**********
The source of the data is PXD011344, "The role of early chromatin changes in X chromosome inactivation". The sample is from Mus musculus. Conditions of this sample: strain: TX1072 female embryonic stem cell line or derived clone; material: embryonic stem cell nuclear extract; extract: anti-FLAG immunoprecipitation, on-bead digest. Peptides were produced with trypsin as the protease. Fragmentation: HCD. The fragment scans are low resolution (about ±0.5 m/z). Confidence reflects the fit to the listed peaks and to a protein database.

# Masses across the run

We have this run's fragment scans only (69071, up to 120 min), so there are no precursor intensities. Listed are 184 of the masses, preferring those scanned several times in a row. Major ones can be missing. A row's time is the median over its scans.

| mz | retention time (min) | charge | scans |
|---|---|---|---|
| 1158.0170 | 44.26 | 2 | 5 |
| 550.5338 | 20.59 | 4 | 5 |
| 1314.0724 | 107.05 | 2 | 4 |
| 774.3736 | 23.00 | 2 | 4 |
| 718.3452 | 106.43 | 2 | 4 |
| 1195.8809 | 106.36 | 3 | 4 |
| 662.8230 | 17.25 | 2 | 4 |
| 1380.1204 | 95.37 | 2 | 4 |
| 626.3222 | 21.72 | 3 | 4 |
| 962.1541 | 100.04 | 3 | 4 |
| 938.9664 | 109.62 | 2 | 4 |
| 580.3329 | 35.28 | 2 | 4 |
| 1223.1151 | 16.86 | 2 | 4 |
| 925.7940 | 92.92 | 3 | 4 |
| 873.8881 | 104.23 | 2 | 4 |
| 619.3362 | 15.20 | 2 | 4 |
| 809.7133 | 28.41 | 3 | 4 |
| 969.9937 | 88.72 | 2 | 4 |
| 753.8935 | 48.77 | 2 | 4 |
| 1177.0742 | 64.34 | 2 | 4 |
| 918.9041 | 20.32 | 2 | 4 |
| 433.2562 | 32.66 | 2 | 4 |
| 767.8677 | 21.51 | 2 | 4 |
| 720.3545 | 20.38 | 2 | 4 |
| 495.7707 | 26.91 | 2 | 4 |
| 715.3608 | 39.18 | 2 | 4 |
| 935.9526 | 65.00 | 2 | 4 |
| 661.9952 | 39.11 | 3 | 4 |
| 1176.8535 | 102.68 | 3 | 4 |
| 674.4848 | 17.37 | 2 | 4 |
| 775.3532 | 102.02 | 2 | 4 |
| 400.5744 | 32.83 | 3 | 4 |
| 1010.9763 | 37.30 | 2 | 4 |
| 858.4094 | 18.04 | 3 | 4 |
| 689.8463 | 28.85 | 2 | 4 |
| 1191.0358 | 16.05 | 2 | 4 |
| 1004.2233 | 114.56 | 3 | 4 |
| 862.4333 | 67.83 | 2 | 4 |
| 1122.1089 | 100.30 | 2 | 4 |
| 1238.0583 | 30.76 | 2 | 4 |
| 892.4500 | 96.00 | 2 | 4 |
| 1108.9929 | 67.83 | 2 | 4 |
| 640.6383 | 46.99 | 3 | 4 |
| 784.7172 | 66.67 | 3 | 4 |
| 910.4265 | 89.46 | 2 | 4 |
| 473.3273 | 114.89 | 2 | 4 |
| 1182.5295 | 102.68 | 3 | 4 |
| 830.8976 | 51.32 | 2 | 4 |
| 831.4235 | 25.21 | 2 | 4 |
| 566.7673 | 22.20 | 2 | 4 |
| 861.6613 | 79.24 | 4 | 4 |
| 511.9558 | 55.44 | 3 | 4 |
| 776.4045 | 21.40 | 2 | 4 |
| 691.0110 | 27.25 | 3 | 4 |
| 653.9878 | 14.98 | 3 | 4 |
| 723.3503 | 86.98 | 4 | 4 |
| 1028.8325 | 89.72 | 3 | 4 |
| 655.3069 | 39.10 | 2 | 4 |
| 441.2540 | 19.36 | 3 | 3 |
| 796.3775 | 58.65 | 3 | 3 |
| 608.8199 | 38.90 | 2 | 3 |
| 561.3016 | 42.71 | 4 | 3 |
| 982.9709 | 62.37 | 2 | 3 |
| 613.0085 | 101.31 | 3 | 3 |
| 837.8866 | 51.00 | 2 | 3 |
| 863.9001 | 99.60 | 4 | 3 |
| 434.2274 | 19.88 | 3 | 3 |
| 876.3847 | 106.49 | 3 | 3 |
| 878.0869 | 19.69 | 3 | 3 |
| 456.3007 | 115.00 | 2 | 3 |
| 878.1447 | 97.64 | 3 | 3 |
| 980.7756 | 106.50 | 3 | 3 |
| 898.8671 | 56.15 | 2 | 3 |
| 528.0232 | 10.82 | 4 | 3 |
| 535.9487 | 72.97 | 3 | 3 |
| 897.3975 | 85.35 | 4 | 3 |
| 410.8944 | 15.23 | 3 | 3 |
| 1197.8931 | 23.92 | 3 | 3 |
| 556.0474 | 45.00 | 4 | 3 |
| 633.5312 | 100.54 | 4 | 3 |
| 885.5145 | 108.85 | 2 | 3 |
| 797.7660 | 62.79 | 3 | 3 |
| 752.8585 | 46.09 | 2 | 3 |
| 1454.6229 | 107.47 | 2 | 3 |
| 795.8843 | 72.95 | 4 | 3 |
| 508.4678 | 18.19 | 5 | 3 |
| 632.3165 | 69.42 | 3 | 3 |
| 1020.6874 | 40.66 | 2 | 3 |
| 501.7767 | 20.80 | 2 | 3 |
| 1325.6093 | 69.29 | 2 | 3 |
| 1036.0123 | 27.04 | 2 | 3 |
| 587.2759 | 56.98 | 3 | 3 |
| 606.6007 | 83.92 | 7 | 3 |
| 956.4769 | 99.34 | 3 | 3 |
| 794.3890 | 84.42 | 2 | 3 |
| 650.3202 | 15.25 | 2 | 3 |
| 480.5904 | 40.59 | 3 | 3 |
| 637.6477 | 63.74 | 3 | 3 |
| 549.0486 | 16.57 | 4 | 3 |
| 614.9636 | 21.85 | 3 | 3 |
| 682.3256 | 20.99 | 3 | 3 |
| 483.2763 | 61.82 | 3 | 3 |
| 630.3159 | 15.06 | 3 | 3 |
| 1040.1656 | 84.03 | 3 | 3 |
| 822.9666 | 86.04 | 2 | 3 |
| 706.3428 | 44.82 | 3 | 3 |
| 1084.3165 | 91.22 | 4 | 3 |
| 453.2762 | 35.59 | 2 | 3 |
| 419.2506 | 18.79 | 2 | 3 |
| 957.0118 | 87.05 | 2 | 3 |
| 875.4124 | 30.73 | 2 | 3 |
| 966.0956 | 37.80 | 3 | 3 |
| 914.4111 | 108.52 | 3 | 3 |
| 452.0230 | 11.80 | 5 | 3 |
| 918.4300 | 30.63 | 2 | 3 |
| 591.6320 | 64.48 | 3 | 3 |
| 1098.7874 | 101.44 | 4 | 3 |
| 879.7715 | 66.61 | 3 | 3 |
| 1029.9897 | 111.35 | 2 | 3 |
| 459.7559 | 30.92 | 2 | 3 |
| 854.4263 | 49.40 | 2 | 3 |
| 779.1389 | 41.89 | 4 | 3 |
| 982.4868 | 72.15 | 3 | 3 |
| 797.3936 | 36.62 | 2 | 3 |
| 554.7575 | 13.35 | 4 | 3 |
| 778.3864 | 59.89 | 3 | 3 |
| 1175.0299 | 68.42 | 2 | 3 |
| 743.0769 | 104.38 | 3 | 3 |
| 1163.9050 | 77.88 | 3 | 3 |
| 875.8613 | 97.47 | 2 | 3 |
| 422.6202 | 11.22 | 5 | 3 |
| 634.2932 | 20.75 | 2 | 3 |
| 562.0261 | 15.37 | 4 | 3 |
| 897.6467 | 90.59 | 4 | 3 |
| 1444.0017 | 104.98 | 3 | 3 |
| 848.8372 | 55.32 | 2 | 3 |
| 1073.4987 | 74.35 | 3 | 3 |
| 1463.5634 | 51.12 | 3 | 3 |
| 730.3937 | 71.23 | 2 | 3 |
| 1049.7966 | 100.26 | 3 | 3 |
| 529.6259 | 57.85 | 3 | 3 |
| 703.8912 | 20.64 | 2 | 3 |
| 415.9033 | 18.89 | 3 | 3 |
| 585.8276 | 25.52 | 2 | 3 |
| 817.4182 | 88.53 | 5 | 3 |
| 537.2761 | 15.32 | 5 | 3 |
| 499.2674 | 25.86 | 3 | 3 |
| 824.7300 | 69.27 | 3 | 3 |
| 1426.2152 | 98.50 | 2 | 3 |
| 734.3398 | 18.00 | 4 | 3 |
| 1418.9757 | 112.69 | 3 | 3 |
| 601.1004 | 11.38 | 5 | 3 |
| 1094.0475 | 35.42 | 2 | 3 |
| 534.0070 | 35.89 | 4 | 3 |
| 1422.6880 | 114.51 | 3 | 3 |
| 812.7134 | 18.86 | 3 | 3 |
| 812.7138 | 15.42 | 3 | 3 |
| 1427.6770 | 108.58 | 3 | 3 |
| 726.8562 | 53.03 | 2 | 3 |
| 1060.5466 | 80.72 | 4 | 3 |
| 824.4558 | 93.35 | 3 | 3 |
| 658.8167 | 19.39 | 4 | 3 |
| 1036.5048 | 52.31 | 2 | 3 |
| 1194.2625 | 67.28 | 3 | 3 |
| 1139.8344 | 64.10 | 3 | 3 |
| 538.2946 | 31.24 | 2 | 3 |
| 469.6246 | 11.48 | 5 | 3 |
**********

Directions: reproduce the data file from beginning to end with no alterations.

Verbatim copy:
The source of the data is PXD011344, "The role of early chromatin changes in X chromosome inactivation". The sample is from Mus musculus. Conditions of this sample: strain: TX1072 female embryonic stem cell line or derived clone; material: embryonic stem cell nuclear extract; extract: anti-FLAG immunoprecipitation, on-bead digest. Peptides were produced with trypsin as the protease. Fragmentation: HCD. The fragment scans are low resolution (about ±0.5 m/z). Confidence reflects the fit to the listed peaks and to a protein database.

# Masses across the run

We have this run's fragment scans only (69071, up to 120 min), so there are no precursor intensities. Listed are 184 of the masses, preferring those scanned several times in a row. Major ones can be missing. A row's time is the median over its scans.

| mz | retention time (min) | charge | scans |
|---|---|---|---|
| 1158.0170 | 44.26 | 2 | 5 |
| 550.5338 | 20.59 | 4 | 5 |
| 1314.0724 | 107.05 | 2 | 4 |
| 774.3736 | 23.00 | 2 | 4 |
| 718.3452 | 106.43 | 2 | 4 |
| 1195.8809 | 106.36 | 3 | 4 |
| 662.8230 | 17.25 | 2 | 4 |
| 1380.1204 | 95.37 | 2 | 4 |
| 626.3222 | 21.72 | 3 | 4 |
| 962.1541 | 100.04 | 3 | 4 |
| 938.9664 | 109.62 | 2 | 4 |
| 580.3329 | 35.28 | 2 | 4 |
| 1223.1151 | 16.86 | 2 | 4 |
| 925.7940 | 92.92 | 3 | 4 |
| 873.8881 | 104.23 | 2 | 4 |
| 619.3362 | 15.20 | 2 | 4 |
| 809.7133 | 28.41 | 3 | 4 |
| 969.9937 | 88.72 | 2 | 4 |
| 753.8935 | 48.77 | 2 | 4 |
| 1177.0742 | 64.34 | 2 | 4 |
| 918.9041 | 20.32 | 2 | 4 |
| 433.2562 | 32.66 | 2 | 4 |
| 767.8677 | 21.51 | 2 | 4 |
| 720.3545 | 20.38 | 2 | 4 |
| 495.7707 | 26.91 | 2 | 4 |
| 715.3608 | 39.18 | 2 | 4 |
| 935.9526 | 65.00 | 2 | 4 |
| 661.9952 | 39.11 | 3 | 4 |
| 1176.8535 | 102.68 | 3 | 4 |
| 674.4848 | 17.37 | 2 | 4 |
| 775.3532 | 102.02 | 2 | 4 |
| 400.5744 | 32.83 | 3 | 4 |
| 1010.9763 | 37.30 | 2 | 4 |
| 858.4094 | 18.04 | 3 | 4 |
| 689.8463 | 28.85 | 2 | 4 |
| 1191.0358 | 16.05 | 2 | 4 |
| 1004.2233 | 114.56 | 3 | 4 |
| 862.4333 | 67.83 | 2 | 4 |
| 1122.1089 | 100.30 | 2 | 4 |
| 1238.0583 | 30.76 | 2 | 4 |
| 892.4500 | 96.00 | 2 | 4 |
| 1108.9929 | 67.83 | 2 | 4 |
| 640.6383 | 46.99 | 3 | 4 |
| 784.7172 | 66.67 | 3 | 4 |
| 910.4265 | 89.46 | 2 | 4 |
| 473.3273 | 114.89 | 2 | 4 |
| 1182.5295 | 102.68 | 3 | 4 |
| 830.8976 | 51.32 | 2 | 4 |
| 831.4235 | 25.21 | 2 | 4 |
| 566.7673 | 22.20 | 2 | 4 |
| 861.6613 | 79.24 | 4 | 4 |
| 511.9558 | 55.44 | 3 | 4 |
| 776.4045 | 21.40 | 2 | 4 |
| 691.0110 | 27.25 | 3 | 4 |
| 653.9878 | 14.98 | 3 | 4 |
| 723.3503 | 86.98 | 4 | 4 |
| 1028.8325 | 89.72 | 3 | 4 |
| 655.3069 | 39.10 | 2 | 4 |
| 441.2540 | 19.36 | 3 | 3 |
| 796.3775 | 58.65 | 3 | 3 |
| 608.8199 | 38.90 | 2 | 3 |
| 561.3016 | 42.71 | 4 | 3 |
| 982.9709 | 62.37 | 2 | 3 |
| 613.0085 | 101.31 | 3 | 3 |
| 837.8866 | 51.00 | 2 | 3 |
| 863.9001 | 99.60 | 4 | 3 |
| 434.2274 | 19.88 | 3 | 3 |
| 876.3847 | 106.49 | 3 | 3 |
| 878.0869 | 19.69 | 3 | 3 |
| 456.3007 | 115.00 | 2 | 3 |
| 878.1447 | 97.64 | 3 | 3 |
| 980.7756 | 106.50 | 3 | 3 |
| 898.8671 | 56.15 | 2 | 3 |
| 528.0232 | 10.82 | 4 | 3 |
| 535.9487 | 72.97 | 3 | 3 |
| 897.3975 | 85.35 | 4 | 3 |
| 410.8944 | 15.23 | 3 | 3 |
| 1197.8931 | 23.92 | 3 | 3 |
| 556.0474 | 45.00 | 4 | 3 |
| 633.5312 | 100.54 | 4 | 3 |
| 885.5145 | 108.85 | 2 | 3 |
| 797.7660 | 62.79 | 3 | 3 |
| 752.8585 | 46.09 | 2 | 3 |
| 1454.6229 | 107.47 | 2 | 3 |
| 795.8843 | 72.95 | 4 | 3 |
| 508.4678 | 18.19 | 5 | 3 |
| 632.3165 | 69.42 | 3 | 3 |
| 1020.6874 | 40.66 | 2 | 3 |
| 501.7767 | 20.80 | 2 | 3 |
| 1325.6093 | 69.29 | 2 | 3 |
| 1036.0123 | 27.04 | 2 | 3 |
| 587.2759 | 56.98 | 3 | 3 |
| 606.6007 | 83.92 | 7 | 3 |
| 956.4769 | 99.34 | 3 | 3 |
| 794.3890 | 84.42 | 2 | 3 |
| 650.3202 | 15.25 | 2 | 3 |
| 480.5904 | 40.59 | 3 | 3 |
| 637.6477 | 63.74 | 3 | 3 |
| 549.0486 | 16.57 | 4 | 3 |
| 614.9636 | 21.85 | 3 | 3 |
| 682.3256 | 20.99 | 3 | 3 |
| 483.2763 | 61.82 | 3 | 3 |
| 630.3159 | 15.06 | 3 | 3 |
| 1040.1656 | 84.03 | 3 | 3 |
| 822.9666 | 86.04 | 2 | 3 |
| 706.3428 | 44.82 | 3 | 3 |
| 1084.3165 | 91.22 | 4 | 3 |
| 453.2762 | 35.59 | 2 | 3 |
| 419.2506 | 18.79 | 2 | 3 |
| 957.0118 | 87.05 | 2 | 3 |
| 875.4124 | 30.73 | 2 | 3 |
| 966.0956 | 37.80 | 3 | 3 |
| 914.4111 | 108.52 | 3 | 3 |
| 452.0230 | 11.80 | 5 | 3 |
| 918.4300 | 30.63 | 2 | 3 |
| 591.6320 | 64.48 | 3 | 3 |
| 1098.7874 | 101.44 | 4 | 3 |
| 879.7715 | 66.61 | 3 | 3 |
| 1029.9897 | 111.35 | 2 | 3 |
| 459.7559 | 30.92 | 2 | 3 |
| 854.4263 | 49.40 | 2 | 3 |
| 779.1389 | 41.89 | 4 | 3 |
| 982.4868 | 72.15 | 3 | 3 |
| 797.3936 | 36.62 | 2 | 3 |
| 554.7575 | 13.35 | 4 | 3 |
| 778.3864 | 59.89 | 3 | 3 |
| 1175.0299 | 68.42 | 2 | 3 |
| 743.0769 | 104.38 | 3 | 3 |
| 1163.9050 | 77.88 | 3 | 3 |
| 875.8613 | 97.47 | 2 | 3 |
| 422.6202 | 11.22 | 5 | 3 |
| 634.2932 | 20.75 | 2 | 3 |
| 562.0261 | 15.37 | 4 | 3 |
| 897.6467 | 90.59 | 4 | 3 |
| 1444.0017 | 104.98 | 3 | 3 |
| 848.8372 | 55.32 | 2 | 3 |
| 1073.4987 | 74.35 | 3 | 3 |
| 1463.5634 | 51.12 | 3 | 3 |
| 730.3937 | 71.23 | 2 | 3 |
| 1049.7966 | 100.26 | 3 | 3 |
| 529.6259 | 57.85 | 3 | 3 |
| 703.8912 | 20.64 | 2 | 3 |
| 415.9033 | 18.89 | 3 | 3 |
| 585.8276 | 25.52 | 2 | 3 |
| 817.4182 | 88.53 | 5 | 3 |
| 537.2761 | 15.32 | 5 | 3 |
| 499.2674 | 25.86 | 3 | 3 |
| 824.7300 | 69.27 | 3 | 3 |
| 1426.2152 | 98.50 | 2 | 3 |
| 734.3398 | 18.00 | 4 | 3 |
| 1418.9757 | 112.69 | 3 | 3 |
| 601.1004 | 11.38 | 5 | 3 |
| 1094.0475 | 35.42 | 2 | 3 |
| 534.0070 | 35.89 | 4 | 3 |
| 1422.6880 | 114.51 | 3 | 3 |
| 812.7134 | 18.86 | 3 | 3 |
| 812.7138 | 15.42 | 3 | 3 |
| 1427.6770 | 108.58 | 3 | 3 |
| 726.8562 | 53.03 | 2 | 3 |
| 1060.5466 | 80.72 | 4 | 3 |
| 824.4558 | 93.35 | 3 | 3 |
| 658.8167 | 19.39 | 4 | 3 |
| 1036.5048 | 52.31 | 2 | 3 |
| 1194.2625 | 67.28 | 3 | 3 |
| 1139.8344 | 64.10 | 3 | 3 |
| 538.2946 | 31.24 | 2 | 3 |
| 469.6246 | 11.48 | 5 | 3 |